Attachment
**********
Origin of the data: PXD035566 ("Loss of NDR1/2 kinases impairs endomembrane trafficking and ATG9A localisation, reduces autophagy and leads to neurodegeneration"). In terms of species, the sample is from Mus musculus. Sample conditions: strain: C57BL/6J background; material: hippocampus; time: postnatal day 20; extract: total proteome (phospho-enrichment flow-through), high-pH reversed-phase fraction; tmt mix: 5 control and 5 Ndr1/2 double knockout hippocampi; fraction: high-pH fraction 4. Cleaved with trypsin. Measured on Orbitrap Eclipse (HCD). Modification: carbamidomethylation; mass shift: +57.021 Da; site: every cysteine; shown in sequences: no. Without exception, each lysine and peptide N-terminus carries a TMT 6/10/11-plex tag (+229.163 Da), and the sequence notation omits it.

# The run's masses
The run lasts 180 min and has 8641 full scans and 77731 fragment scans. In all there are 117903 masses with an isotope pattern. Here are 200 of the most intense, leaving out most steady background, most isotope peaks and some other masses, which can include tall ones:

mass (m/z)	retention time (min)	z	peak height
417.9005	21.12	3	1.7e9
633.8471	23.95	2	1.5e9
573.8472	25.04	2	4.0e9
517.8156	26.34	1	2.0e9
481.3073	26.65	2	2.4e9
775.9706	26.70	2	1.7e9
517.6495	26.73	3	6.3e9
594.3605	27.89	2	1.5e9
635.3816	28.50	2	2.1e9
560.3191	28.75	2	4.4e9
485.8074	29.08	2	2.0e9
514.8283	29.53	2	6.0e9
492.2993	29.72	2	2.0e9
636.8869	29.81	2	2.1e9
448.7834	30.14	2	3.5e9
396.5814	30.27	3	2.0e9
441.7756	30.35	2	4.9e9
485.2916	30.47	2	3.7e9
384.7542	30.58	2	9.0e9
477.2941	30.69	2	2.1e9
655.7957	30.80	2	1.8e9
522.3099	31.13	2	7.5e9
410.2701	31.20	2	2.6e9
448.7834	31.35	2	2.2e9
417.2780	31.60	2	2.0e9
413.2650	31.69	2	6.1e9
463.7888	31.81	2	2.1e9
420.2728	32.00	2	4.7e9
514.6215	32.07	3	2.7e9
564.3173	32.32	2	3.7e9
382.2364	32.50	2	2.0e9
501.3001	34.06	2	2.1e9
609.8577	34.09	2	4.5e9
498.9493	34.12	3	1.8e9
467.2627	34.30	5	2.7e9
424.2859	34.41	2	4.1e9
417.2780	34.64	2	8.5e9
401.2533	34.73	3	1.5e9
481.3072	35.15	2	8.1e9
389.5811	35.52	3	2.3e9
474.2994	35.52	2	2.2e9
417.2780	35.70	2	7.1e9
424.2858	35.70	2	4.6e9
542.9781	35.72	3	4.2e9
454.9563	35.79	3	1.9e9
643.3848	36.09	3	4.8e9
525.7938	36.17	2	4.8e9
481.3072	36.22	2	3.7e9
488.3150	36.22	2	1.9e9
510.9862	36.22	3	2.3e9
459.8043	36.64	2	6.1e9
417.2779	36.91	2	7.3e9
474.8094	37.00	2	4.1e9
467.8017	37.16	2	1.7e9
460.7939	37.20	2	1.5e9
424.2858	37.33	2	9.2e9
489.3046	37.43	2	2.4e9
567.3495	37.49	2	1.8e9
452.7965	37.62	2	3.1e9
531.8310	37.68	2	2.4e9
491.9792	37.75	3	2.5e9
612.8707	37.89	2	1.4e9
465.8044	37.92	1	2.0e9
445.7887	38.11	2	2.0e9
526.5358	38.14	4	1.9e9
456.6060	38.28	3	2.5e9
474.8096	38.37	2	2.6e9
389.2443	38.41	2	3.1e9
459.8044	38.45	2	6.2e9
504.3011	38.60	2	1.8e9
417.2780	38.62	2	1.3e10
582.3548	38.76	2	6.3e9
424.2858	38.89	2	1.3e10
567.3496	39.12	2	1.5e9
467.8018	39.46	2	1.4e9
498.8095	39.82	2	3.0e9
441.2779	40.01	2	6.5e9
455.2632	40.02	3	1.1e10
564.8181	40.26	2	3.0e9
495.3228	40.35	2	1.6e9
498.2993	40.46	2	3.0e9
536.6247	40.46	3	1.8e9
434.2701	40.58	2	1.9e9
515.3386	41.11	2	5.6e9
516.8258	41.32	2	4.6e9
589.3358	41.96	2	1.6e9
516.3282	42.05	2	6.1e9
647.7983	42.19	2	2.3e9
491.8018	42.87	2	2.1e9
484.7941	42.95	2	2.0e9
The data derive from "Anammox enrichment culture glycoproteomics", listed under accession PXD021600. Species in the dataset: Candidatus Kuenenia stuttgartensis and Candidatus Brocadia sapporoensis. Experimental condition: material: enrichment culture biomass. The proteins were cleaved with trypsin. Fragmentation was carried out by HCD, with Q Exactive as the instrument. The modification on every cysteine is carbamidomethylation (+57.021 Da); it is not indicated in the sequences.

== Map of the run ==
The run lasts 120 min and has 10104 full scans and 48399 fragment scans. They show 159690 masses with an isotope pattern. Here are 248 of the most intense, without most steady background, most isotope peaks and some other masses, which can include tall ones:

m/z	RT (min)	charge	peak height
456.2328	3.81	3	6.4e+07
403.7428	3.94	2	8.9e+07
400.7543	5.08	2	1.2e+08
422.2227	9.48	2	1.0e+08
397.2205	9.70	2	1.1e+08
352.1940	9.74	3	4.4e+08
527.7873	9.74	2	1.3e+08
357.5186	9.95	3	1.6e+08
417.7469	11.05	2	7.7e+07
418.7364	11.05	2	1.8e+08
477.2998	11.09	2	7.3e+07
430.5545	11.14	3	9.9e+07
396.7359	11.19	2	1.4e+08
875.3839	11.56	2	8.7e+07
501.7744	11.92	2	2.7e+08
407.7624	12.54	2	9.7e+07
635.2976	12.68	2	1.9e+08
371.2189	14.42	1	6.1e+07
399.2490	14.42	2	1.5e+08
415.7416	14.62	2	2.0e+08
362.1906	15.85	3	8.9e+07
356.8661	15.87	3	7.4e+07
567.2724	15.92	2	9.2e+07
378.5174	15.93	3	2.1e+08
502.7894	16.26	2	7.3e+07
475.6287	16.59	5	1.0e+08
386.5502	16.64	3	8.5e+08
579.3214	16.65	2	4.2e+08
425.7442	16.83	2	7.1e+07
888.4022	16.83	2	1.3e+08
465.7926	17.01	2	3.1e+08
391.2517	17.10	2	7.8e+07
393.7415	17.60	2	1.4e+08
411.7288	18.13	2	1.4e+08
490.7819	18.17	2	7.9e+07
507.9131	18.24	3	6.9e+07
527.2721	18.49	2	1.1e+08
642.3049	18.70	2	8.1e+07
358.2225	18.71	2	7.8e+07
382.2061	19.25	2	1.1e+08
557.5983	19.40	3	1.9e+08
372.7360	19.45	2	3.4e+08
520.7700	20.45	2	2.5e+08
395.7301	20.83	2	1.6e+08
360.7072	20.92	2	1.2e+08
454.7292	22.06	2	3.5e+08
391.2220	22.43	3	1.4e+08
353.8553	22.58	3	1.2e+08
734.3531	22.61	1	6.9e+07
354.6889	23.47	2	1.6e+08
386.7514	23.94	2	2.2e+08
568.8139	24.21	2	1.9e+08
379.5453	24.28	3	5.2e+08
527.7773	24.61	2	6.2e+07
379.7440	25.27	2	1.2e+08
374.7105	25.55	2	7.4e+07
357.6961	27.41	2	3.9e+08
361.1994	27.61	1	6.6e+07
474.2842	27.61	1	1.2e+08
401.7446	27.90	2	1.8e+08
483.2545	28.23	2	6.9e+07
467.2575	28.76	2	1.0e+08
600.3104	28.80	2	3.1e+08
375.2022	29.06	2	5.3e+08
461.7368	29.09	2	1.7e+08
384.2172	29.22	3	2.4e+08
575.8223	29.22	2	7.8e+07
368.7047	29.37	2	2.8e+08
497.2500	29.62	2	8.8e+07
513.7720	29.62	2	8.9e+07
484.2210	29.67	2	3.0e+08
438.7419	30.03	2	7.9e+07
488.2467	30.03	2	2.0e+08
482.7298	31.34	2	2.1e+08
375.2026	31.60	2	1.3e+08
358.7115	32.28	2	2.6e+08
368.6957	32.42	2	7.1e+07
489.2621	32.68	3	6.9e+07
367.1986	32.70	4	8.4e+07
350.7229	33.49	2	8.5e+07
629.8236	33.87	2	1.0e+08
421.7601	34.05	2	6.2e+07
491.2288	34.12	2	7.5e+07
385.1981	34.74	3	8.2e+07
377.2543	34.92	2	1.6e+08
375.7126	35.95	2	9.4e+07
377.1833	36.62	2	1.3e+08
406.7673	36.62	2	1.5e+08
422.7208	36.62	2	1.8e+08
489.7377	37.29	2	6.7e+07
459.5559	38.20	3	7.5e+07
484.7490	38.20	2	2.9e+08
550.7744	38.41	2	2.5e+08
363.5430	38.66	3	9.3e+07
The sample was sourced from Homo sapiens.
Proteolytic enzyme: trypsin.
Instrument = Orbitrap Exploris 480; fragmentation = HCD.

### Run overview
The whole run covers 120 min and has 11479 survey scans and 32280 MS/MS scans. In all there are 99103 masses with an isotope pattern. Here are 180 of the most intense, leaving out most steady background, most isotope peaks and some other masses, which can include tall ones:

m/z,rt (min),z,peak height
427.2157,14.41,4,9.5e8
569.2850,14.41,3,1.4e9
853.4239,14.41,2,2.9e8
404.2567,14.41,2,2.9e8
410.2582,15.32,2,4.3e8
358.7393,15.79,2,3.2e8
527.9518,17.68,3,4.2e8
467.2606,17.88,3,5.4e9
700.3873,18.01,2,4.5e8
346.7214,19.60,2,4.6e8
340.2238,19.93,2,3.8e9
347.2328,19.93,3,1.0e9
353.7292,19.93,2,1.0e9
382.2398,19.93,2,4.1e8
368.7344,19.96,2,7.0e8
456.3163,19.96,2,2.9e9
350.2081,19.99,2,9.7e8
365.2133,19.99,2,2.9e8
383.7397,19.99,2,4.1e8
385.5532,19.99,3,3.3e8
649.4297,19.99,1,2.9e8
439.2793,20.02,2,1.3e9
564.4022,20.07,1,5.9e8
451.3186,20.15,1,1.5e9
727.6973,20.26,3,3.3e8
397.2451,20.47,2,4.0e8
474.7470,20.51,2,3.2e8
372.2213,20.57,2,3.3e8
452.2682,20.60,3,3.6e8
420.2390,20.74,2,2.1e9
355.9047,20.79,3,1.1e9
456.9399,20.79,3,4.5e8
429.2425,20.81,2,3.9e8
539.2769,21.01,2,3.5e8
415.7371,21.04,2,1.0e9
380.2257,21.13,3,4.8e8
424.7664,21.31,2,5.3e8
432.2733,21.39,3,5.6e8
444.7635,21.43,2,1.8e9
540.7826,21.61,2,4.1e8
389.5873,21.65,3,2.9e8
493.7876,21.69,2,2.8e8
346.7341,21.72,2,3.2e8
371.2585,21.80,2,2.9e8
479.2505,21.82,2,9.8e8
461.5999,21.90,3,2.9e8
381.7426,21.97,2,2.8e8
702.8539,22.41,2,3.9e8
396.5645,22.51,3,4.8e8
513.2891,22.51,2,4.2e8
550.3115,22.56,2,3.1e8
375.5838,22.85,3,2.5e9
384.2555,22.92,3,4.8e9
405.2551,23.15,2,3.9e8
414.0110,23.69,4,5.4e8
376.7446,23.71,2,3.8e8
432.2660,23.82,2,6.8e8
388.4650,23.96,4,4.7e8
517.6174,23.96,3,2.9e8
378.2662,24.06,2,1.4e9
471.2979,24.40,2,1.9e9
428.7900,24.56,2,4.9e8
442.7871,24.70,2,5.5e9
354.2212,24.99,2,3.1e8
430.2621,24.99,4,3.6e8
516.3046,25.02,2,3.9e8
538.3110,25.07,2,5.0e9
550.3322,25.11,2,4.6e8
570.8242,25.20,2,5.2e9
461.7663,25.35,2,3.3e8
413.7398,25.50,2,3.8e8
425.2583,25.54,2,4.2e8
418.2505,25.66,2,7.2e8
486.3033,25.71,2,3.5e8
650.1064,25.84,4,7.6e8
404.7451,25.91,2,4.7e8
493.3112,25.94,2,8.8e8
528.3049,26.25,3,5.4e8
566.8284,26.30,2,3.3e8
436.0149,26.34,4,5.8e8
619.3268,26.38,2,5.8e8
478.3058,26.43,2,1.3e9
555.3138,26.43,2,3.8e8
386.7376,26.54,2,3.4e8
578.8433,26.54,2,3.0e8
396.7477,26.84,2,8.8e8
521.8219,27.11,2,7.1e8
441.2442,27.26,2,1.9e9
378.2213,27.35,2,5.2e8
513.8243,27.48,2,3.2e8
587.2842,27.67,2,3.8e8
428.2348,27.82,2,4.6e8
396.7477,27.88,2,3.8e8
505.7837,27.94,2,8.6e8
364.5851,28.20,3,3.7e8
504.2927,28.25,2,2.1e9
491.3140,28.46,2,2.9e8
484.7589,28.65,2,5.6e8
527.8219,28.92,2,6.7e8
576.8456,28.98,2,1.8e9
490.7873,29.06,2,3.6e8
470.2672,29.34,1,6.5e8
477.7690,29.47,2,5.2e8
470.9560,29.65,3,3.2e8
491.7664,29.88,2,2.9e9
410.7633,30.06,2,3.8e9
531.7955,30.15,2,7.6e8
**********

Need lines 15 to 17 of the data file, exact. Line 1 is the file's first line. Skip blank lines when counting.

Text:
485.8074	29.08	2	2.0e9
514.8283	29.53	2	6.0e9
492.2993	29.72	2	2.0e9